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Boeing, DOJ Reach Deal Over MAX Crashes Case

July 8, 2024
Court papers indicate aerospace manufacturer would plead guilty to fraud. Families of crash victims immediately filed an objection to the deal.

Boeing said Monday it had reached a deal with the U.S. Department of Justice over two fatal 737 MAX crashes, which court papers show would see the aviation giant plead guilty to fraud.

The agreement comes after prosecutors concluded Boeing flouted an earlier settlement addressing the disasters, in which 346 people were killed in Ethiopia and Indonesia more than five years ago.

"We have reached an agreement in principle on terms of a resolution with the Justice Department," Boeing told AFP in a statement.

Families of crash victims immediately filed an objection to the deal, arguing that it "unfairly makes concessions to Boeing that other criminal defendants would never receive."

The company will also be required to make a minimum investment of $455 million in "compliance and safety programs."

Such changes at the firm will be overseen by an independent monitor appointed by the government for a three-year term.

The company's board of directors will also be required to meet the families of crash victims.

The high-profile agreement follows the DOJ finding in May that Boeing failed to improve its compliance and ethics program, in breach of a 2021 deferred prosecution agreement (DPA) in the wake of the MAX crashes.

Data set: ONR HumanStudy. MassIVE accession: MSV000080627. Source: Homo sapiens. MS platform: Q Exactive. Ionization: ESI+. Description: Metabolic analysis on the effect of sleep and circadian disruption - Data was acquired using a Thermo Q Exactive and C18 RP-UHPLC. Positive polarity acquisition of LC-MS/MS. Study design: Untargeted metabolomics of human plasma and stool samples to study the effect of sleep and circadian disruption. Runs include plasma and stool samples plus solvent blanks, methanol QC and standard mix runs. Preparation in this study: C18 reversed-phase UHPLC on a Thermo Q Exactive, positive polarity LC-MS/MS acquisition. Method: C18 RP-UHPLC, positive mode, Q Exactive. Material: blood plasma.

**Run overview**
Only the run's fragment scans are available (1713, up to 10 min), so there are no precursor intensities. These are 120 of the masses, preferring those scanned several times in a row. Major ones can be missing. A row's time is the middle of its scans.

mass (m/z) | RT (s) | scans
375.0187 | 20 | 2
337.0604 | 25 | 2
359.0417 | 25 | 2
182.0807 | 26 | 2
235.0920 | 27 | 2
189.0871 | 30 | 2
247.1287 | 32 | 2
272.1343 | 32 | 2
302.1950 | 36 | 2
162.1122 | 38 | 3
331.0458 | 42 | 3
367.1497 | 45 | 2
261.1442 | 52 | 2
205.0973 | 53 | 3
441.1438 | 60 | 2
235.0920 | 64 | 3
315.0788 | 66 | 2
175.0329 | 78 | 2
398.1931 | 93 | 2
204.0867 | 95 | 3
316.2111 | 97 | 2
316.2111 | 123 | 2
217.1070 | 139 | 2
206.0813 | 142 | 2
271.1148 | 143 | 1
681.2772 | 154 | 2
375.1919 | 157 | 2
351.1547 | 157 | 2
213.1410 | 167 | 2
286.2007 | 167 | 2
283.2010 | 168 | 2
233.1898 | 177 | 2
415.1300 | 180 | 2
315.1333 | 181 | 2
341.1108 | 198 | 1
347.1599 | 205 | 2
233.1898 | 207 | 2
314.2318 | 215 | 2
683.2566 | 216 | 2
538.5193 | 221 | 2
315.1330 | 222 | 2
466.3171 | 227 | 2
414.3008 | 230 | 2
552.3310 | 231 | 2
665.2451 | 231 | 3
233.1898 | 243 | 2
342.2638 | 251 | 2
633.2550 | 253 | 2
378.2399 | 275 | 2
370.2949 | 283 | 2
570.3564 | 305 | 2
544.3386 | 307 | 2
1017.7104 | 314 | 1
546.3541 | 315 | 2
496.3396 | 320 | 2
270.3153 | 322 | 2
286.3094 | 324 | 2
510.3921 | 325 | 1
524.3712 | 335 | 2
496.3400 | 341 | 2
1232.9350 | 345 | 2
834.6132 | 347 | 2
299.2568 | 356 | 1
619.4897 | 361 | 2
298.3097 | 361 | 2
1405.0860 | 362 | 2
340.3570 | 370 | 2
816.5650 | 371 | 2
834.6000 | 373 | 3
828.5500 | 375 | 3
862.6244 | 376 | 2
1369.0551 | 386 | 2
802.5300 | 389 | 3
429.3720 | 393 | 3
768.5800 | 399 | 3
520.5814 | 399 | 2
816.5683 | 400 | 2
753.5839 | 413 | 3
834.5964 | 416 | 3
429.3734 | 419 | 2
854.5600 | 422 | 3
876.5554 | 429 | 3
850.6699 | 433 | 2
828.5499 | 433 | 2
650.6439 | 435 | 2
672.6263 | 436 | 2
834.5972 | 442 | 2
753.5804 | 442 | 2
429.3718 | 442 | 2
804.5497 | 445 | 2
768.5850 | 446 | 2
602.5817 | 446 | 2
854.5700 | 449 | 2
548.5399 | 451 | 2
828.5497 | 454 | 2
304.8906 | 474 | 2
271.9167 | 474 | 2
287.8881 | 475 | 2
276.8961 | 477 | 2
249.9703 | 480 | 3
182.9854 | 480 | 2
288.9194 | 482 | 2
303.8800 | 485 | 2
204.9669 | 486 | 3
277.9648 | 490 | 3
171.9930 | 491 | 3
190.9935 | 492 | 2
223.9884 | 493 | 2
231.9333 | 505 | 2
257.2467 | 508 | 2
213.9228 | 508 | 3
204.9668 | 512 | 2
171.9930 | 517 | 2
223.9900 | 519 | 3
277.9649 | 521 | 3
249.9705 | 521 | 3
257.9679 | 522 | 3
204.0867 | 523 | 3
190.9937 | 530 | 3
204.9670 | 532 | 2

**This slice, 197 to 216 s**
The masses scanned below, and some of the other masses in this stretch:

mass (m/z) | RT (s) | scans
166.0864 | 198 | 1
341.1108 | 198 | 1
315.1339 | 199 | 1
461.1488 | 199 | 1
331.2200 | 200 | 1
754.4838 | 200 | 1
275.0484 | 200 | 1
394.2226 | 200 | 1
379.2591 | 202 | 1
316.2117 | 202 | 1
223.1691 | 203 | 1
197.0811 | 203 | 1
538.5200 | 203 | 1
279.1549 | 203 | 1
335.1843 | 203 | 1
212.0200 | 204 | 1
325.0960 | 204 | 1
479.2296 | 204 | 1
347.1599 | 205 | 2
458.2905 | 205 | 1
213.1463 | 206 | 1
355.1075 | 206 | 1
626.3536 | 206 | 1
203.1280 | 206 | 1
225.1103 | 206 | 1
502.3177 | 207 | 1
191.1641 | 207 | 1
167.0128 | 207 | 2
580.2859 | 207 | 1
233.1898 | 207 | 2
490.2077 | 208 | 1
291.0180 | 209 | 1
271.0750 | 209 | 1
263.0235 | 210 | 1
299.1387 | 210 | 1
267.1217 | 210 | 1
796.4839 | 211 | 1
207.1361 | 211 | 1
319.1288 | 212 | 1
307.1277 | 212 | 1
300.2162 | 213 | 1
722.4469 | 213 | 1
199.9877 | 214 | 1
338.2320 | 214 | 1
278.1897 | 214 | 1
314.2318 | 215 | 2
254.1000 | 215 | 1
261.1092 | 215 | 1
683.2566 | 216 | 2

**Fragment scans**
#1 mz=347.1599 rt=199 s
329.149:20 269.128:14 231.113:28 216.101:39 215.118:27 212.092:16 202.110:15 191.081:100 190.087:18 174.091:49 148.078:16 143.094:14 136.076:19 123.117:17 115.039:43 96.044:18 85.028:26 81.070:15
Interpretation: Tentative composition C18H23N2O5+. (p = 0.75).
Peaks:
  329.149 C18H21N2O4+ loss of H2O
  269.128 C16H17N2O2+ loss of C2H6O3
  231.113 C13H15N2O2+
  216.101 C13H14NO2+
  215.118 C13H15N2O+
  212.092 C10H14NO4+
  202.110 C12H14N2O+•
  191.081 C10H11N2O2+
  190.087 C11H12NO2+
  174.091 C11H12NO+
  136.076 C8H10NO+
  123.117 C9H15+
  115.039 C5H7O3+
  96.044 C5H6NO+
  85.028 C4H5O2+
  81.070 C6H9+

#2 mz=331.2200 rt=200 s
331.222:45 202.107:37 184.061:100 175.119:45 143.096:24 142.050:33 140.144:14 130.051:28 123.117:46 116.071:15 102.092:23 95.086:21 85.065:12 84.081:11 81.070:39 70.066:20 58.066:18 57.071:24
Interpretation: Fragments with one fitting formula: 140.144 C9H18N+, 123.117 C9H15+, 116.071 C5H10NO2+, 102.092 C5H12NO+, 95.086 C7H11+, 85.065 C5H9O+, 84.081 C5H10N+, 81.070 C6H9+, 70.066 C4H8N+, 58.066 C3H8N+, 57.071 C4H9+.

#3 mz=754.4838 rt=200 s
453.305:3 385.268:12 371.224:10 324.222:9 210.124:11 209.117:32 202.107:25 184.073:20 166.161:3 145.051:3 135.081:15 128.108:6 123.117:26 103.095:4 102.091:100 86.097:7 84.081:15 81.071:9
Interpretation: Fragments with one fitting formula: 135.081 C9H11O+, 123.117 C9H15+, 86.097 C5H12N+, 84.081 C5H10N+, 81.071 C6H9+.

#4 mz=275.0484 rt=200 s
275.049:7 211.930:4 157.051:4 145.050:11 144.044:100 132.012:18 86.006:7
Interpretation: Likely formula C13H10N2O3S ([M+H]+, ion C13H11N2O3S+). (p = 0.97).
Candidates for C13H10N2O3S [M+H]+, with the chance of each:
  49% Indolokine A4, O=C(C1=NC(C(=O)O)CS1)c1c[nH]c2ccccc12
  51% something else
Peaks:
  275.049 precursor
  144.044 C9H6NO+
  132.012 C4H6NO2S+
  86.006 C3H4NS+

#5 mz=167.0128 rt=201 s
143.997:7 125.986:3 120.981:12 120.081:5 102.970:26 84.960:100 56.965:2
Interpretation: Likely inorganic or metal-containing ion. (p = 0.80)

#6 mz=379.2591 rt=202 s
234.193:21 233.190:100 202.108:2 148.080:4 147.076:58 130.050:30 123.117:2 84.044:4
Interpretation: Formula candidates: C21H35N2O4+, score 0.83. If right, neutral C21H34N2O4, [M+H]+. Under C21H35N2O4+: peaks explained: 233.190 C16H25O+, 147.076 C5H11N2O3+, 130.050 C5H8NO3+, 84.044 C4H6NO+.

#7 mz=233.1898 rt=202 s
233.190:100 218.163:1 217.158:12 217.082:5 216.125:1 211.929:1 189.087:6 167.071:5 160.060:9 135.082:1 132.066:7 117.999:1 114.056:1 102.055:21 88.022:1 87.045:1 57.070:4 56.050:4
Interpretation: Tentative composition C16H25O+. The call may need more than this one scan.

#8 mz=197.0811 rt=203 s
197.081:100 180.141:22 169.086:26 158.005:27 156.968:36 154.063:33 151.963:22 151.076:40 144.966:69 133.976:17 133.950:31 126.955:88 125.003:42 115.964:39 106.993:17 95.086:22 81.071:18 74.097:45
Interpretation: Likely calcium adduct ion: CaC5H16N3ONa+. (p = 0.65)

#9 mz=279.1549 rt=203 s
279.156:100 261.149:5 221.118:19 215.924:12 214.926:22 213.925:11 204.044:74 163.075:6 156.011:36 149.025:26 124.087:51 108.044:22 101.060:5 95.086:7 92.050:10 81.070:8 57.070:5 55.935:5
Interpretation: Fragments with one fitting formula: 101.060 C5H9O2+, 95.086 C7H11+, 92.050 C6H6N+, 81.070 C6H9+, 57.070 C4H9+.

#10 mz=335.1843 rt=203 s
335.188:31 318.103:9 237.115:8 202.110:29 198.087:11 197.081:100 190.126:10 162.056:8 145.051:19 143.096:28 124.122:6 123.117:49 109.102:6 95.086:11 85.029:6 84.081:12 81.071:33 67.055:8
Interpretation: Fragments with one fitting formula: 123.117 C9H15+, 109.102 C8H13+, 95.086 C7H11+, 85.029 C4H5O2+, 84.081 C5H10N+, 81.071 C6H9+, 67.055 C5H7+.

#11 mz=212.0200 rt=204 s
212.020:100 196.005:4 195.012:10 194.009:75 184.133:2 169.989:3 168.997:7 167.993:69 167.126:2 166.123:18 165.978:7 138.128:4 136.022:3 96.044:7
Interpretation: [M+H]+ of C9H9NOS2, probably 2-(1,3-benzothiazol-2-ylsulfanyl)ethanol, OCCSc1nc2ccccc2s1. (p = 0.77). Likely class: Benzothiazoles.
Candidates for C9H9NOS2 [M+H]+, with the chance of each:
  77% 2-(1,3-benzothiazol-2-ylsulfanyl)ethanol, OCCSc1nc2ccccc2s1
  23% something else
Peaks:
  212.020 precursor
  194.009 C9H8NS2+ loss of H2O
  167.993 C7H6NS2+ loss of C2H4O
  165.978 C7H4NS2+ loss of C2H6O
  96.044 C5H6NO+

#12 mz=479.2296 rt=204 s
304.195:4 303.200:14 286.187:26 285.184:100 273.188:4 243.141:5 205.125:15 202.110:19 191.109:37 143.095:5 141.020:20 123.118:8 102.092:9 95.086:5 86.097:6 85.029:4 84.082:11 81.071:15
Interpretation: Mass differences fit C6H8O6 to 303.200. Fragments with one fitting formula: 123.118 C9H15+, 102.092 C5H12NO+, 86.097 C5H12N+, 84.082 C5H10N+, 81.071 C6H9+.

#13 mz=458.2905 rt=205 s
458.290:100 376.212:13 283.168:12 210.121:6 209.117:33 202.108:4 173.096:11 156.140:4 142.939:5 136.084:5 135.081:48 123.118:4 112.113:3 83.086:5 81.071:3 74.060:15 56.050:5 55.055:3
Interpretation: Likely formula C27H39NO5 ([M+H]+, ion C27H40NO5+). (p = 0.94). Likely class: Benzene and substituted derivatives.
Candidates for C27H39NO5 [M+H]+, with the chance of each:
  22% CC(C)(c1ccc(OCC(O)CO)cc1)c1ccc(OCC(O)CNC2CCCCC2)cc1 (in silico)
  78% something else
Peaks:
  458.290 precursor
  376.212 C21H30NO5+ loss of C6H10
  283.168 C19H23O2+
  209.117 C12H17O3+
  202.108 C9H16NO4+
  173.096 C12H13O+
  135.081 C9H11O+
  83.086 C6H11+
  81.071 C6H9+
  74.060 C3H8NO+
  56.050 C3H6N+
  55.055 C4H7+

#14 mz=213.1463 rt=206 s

Families Reject 'Generous' Deal

The families of victims will ask the court to reject the plea deal at an upcoming hearing.

"The generous plea agreement rests on deceptive and offensive premises," said the objection filed by their legal team Sunday.

In a statement shared by her lawyers, Berthet added that the agreement shows the DOJ's "deafness" despite an alarming rise in incidents.

The original DPA was announced in January 2021, over charges that Boeing knowingly defrauded the Federal Aviation Administration.

That agreement required Boeing to pay $2.5 billion in fines and restitution in exchange for immunity from criminal prosecution.

A three-year probationary period was set to expire this year.

But in January, Boeing was plunged back into crisis mode when a 737 MAX flown by Alaska Airlines was forced to make an emergency landing after a fuselage panel blew out mid-flight.

In a May 14 letter to the U.S. court, DOJ officials said that Boeing flouted its obligations under the DPA by "failing to design, implement, and enforce a compliance and ethics program to prevent and detect violations of the U.S. fraud laws throughout its operations."

The conclusion opened up the company to possible prosecution, with Boeing initially arguing it did not violate the 2021 accord.

DOJ representatives briefed families in late June on the proposed plea deal and the company was given until July 5 to accept the offer, or face trial.

©2024 Agence France-Presse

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